The stock market has had an interesting start to 2016, to say the least. The S&P 500 was down over 7% year-to-date after Wednesday’s close. Twitter, sadly, has had a tough start to the year as well, and I would advise you not to look at your P/L on Tesla if you happen to have some in your portfolio. Unless you’re an active trader, please try not to stress out over daily, weekly or even monthly moves in the stock market. But I am not here to tell you what stocks to buy or sell. I am not certified to do so, and you are not silly enough to take my advice (I hope). My message today is to invest in… something.
If you’re completely new to investing, the concept of watching an underlying financial instrument increase or decrease in value is important and underappreciated. Investing in a company or product will also help you understand the value of money, learn about interesting companies and business trends, and global themes like foreign exchange. Investing will also help you realize how little most people know about managing their money. If everyone had the same skills, the same information and the same risk appetite, there would be no market (you do need a buyer and a seller for a trade to work).
Investing, in general, can be intimidating because dealing with money often tends to be emotional and stressful for many people. Most importantly, you should not be making investments with money that you cannot afford to lose on any time horizon. Just like you would not place all of your Vegas trip money on red at the roulette table, you should not allocate your 401K portfolio entirely into one risky asset class. Sure, making a few speculative bets can be fun and might make sense given your particular financial situation, but please do not make disproportional allocations into the GoPro’s of the day. Today’s camera on a stick could be tomorrow’s Kodak. Technologies change.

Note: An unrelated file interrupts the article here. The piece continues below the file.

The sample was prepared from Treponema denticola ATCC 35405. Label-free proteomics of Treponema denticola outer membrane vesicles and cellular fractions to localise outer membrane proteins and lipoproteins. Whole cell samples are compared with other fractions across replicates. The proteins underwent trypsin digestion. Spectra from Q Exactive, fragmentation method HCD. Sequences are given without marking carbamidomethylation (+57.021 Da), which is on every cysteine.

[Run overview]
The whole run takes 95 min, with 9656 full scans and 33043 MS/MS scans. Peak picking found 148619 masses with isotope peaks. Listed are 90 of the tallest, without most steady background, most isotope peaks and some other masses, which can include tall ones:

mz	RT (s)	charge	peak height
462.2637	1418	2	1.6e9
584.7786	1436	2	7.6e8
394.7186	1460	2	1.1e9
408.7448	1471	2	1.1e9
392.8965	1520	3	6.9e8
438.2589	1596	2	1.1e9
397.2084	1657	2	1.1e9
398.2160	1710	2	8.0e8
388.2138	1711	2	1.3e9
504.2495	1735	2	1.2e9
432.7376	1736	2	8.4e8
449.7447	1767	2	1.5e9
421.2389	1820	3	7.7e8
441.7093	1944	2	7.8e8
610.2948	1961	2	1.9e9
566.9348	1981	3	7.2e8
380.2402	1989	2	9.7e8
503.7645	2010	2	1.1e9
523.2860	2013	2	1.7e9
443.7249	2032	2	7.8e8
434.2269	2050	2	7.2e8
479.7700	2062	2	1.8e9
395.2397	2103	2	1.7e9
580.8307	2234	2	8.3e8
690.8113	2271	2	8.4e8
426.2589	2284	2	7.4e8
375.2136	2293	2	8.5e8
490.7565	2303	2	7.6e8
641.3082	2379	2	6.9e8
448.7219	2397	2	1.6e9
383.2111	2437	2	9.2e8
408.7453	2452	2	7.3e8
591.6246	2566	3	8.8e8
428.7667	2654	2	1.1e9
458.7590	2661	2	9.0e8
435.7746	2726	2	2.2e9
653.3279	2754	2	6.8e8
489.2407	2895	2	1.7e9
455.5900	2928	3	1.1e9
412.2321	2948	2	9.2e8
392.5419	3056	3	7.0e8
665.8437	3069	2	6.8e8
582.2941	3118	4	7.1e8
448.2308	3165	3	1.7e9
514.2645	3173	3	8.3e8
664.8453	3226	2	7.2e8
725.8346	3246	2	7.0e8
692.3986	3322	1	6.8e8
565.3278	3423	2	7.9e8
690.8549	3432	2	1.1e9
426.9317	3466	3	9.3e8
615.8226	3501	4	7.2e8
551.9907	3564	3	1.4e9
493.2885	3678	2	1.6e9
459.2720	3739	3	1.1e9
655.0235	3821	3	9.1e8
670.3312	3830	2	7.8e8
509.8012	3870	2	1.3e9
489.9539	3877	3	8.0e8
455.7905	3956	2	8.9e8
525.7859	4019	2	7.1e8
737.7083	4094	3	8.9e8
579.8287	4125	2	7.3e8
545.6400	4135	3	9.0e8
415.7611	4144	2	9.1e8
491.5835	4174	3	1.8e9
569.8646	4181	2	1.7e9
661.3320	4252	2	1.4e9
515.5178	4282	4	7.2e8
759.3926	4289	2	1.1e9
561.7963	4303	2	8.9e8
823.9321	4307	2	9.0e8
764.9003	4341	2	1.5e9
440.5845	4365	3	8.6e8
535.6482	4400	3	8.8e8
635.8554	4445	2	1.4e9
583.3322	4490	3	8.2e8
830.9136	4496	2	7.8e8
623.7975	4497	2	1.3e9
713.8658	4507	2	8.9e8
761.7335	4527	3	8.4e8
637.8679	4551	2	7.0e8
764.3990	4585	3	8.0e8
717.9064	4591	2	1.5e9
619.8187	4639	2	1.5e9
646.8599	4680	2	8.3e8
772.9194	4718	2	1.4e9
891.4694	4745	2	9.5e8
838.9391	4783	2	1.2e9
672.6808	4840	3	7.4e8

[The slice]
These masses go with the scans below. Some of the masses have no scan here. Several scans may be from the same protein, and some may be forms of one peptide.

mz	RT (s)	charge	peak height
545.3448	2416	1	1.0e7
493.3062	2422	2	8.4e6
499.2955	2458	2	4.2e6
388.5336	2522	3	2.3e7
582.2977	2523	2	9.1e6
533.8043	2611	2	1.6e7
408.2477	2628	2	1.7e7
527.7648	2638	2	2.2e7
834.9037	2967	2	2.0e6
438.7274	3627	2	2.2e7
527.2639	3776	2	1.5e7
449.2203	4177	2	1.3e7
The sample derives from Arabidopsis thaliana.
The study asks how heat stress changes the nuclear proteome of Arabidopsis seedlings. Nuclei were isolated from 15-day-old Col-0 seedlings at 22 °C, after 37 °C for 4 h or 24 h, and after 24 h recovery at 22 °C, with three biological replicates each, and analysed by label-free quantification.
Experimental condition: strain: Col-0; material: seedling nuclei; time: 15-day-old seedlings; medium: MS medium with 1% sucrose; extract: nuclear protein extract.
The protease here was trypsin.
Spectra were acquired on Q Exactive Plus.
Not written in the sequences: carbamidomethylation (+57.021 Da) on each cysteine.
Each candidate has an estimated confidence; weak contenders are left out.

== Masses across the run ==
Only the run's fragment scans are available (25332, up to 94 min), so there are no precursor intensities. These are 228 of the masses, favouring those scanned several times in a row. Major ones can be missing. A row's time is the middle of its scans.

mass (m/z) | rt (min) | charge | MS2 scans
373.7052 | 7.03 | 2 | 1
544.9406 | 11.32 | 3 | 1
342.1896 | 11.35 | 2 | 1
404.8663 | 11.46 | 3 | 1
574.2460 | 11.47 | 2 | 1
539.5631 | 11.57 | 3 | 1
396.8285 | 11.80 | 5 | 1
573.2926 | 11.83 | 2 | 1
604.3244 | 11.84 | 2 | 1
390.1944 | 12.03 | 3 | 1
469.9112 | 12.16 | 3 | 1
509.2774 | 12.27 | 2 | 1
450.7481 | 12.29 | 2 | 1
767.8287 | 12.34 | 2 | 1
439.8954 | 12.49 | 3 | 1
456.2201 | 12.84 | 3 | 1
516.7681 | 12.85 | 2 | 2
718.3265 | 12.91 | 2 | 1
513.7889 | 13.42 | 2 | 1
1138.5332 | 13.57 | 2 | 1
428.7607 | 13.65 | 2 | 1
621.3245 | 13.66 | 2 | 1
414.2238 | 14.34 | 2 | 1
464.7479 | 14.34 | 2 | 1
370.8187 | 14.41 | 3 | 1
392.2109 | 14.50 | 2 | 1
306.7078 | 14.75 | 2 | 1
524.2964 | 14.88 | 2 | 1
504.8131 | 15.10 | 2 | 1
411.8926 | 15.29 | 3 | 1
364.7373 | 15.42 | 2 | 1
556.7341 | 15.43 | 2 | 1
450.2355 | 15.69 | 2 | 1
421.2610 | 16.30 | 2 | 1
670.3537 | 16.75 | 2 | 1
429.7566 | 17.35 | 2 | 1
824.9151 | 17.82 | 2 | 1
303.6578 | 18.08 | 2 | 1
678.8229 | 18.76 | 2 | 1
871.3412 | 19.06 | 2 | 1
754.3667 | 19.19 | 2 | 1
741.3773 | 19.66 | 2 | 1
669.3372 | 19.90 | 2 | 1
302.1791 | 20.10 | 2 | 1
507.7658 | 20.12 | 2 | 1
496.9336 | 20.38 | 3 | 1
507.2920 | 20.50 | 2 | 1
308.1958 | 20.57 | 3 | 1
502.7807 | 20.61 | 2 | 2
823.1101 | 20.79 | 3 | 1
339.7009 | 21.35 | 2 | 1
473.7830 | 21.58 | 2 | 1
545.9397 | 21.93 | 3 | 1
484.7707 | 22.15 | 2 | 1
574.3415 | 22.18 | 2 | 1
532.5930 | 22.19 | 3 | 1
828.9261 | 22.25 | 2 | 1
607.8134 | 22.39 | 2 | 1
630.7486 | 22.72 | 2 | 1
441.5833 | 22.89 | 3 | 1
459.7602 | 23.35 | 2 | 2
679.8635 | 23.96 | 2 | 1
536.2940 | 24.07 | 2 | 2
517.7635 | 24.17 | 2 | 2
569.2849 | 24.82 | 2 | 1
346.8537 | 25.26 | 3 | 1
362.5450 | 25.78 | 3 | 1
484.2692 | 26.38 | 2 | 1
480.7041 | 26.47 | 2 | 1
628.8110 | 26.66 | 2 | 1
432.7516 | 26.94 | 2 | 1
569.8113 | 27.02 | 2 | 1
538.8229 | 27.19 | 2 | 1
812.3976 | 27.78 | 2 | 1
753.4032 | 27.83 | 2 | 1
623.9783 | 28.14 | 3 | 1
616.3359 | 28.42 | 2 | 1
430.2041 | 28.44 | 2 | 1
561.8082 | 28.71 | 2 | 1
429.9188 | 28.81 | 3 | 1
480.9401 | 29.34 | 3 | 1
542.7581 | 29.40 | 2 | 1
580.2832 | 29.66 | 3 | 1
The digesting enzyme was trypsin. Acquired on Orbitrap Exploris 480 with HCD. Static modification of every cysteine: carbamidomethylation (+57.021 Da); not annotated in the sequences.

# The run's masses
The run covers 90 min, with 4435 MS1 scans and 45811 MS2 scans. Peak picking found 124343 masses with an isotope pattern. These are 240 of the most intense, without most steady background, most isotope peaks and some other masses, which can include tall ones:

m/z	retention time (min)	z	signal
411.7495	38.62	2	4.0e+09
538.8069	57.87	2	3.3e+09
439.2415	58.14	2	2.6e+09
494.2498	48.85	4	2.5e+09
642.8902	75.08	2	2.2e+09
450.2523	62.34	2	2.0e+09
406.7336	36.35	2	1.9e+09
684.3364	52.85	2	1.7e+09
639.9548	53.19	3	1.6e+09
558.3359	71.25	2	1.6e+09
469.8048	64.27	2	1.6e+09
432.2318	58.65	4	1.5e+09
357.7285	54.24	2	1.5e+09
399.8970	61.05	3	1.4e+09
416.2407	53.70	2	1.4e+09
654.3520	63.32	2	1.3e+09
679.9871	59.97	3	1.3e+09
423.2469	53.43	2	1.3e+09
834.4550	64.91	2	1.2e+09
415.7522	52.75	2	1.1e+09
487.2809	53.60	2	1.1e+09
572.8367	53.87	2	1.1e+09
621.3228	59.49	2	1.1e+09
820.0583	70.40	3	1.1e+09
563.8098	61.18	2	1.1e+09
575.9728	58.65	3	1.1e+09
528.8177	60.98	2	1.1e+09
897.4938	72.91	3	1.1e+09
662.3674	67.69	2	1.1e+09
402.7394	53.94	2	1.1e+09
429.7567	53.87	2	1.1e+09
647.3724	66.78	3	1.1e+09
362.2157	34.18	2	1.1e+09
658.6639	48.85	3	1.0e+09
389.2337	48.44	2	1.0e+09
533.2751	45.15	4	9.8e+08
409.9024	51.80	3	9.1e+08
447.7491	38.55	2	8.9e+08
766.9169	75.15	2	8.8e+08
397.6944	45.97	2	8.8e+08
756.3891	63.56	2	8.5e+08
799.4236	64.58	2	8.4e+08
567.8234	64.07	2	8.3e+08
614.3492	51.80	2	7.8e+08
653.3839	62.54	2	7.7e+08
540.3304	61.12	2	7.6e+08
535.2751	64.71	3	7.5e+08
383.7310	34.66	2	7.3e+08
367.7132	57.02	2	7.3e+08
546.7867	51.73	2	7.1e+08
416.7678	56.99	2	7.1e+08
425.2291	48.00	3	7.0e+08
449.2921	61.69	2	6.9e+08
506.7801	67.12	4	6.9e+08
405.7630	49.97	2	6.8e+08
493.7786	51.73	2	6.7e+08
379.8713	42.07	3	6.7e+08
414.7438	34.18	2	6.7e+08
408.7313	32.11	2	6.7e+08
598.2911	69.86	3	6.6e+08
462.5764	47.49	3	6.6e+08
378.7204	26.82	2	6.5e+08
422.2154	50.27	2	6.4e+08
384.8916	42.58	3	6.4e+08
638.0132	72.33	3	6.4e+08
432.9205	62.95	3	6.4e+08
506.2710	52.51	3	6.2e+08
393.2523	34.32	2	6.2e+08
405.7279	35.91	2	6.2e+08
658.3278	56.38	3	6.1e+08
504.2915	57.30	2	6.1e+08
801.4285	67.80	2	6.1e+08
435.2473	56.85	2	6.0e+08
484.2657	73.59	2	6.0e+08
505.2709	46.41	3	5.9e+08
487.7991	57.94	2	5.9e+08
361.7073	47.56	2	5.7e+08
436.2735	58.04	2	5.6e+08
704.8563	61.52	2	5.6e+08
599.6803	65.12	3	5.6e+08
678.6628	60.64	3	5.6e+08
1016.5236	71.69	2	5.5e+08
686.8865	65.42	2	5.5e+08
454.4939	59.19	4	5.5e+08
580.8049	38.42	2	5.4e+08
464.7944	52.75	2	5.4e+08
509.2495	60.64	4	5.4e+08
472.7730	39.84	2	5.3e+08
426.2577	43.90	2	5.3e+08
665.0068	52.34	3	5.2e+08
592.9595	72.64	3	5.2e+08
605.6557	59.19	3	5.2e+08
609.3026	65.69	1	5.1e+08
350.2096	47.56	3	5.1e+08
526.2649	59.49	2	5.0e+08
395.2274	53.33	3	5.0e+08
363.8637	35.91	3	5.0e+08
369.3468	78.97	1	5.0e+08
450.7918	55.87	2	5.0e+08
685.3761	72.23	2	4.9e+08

Investing is not typically about getting rich. For most people, they make investments as an efficient way to manage their money. This can be in the form of a stock, a bond or a CD at your bank (though CDs typically offer very low returns due to our current low interest rate environment). If you want to include options, you can try a covered call strategy to seek additional income from your sideways-trading stocks. You will have a better idea which of these asset types and strategies makes sense for you after you determine your threshold for risk and your expected return on your investment.
Whether you have $100 or $25,000 to spare, there are plenty of opportunities to learn about investing; emphasis on learn. There are services that allow you to buy fractions of shares in companies in gift card-like formats. There are also many different brokerages that give you the freedom to make volatile day trades. I will leave it to you to decide where you fall on this spectrum, but the point is that there are many ways to get your feet wet in the world of investing. Down the road, the lessons learned from hobby-like investing will prove helpful in your career, in your housing search if you choose to take that route, in retirement planning, and maybe even in your not-quite-developed entrepreneurial endeavors.
There are many things to learn to be a more sophisticated investor or trader, such as a particular stock’s daily volume and liquidity, earnings fundamentals, debt levels and so on, but you can still learn a lot and participate in investing without being well-versed in these components (just be careful). Seek help from an investment professional or personal finance expert if you’re ready and want more specifics about how the process of opening a brokerage account works, but my free advice of the day is to always look for ways to keep learning (in all sectors of life).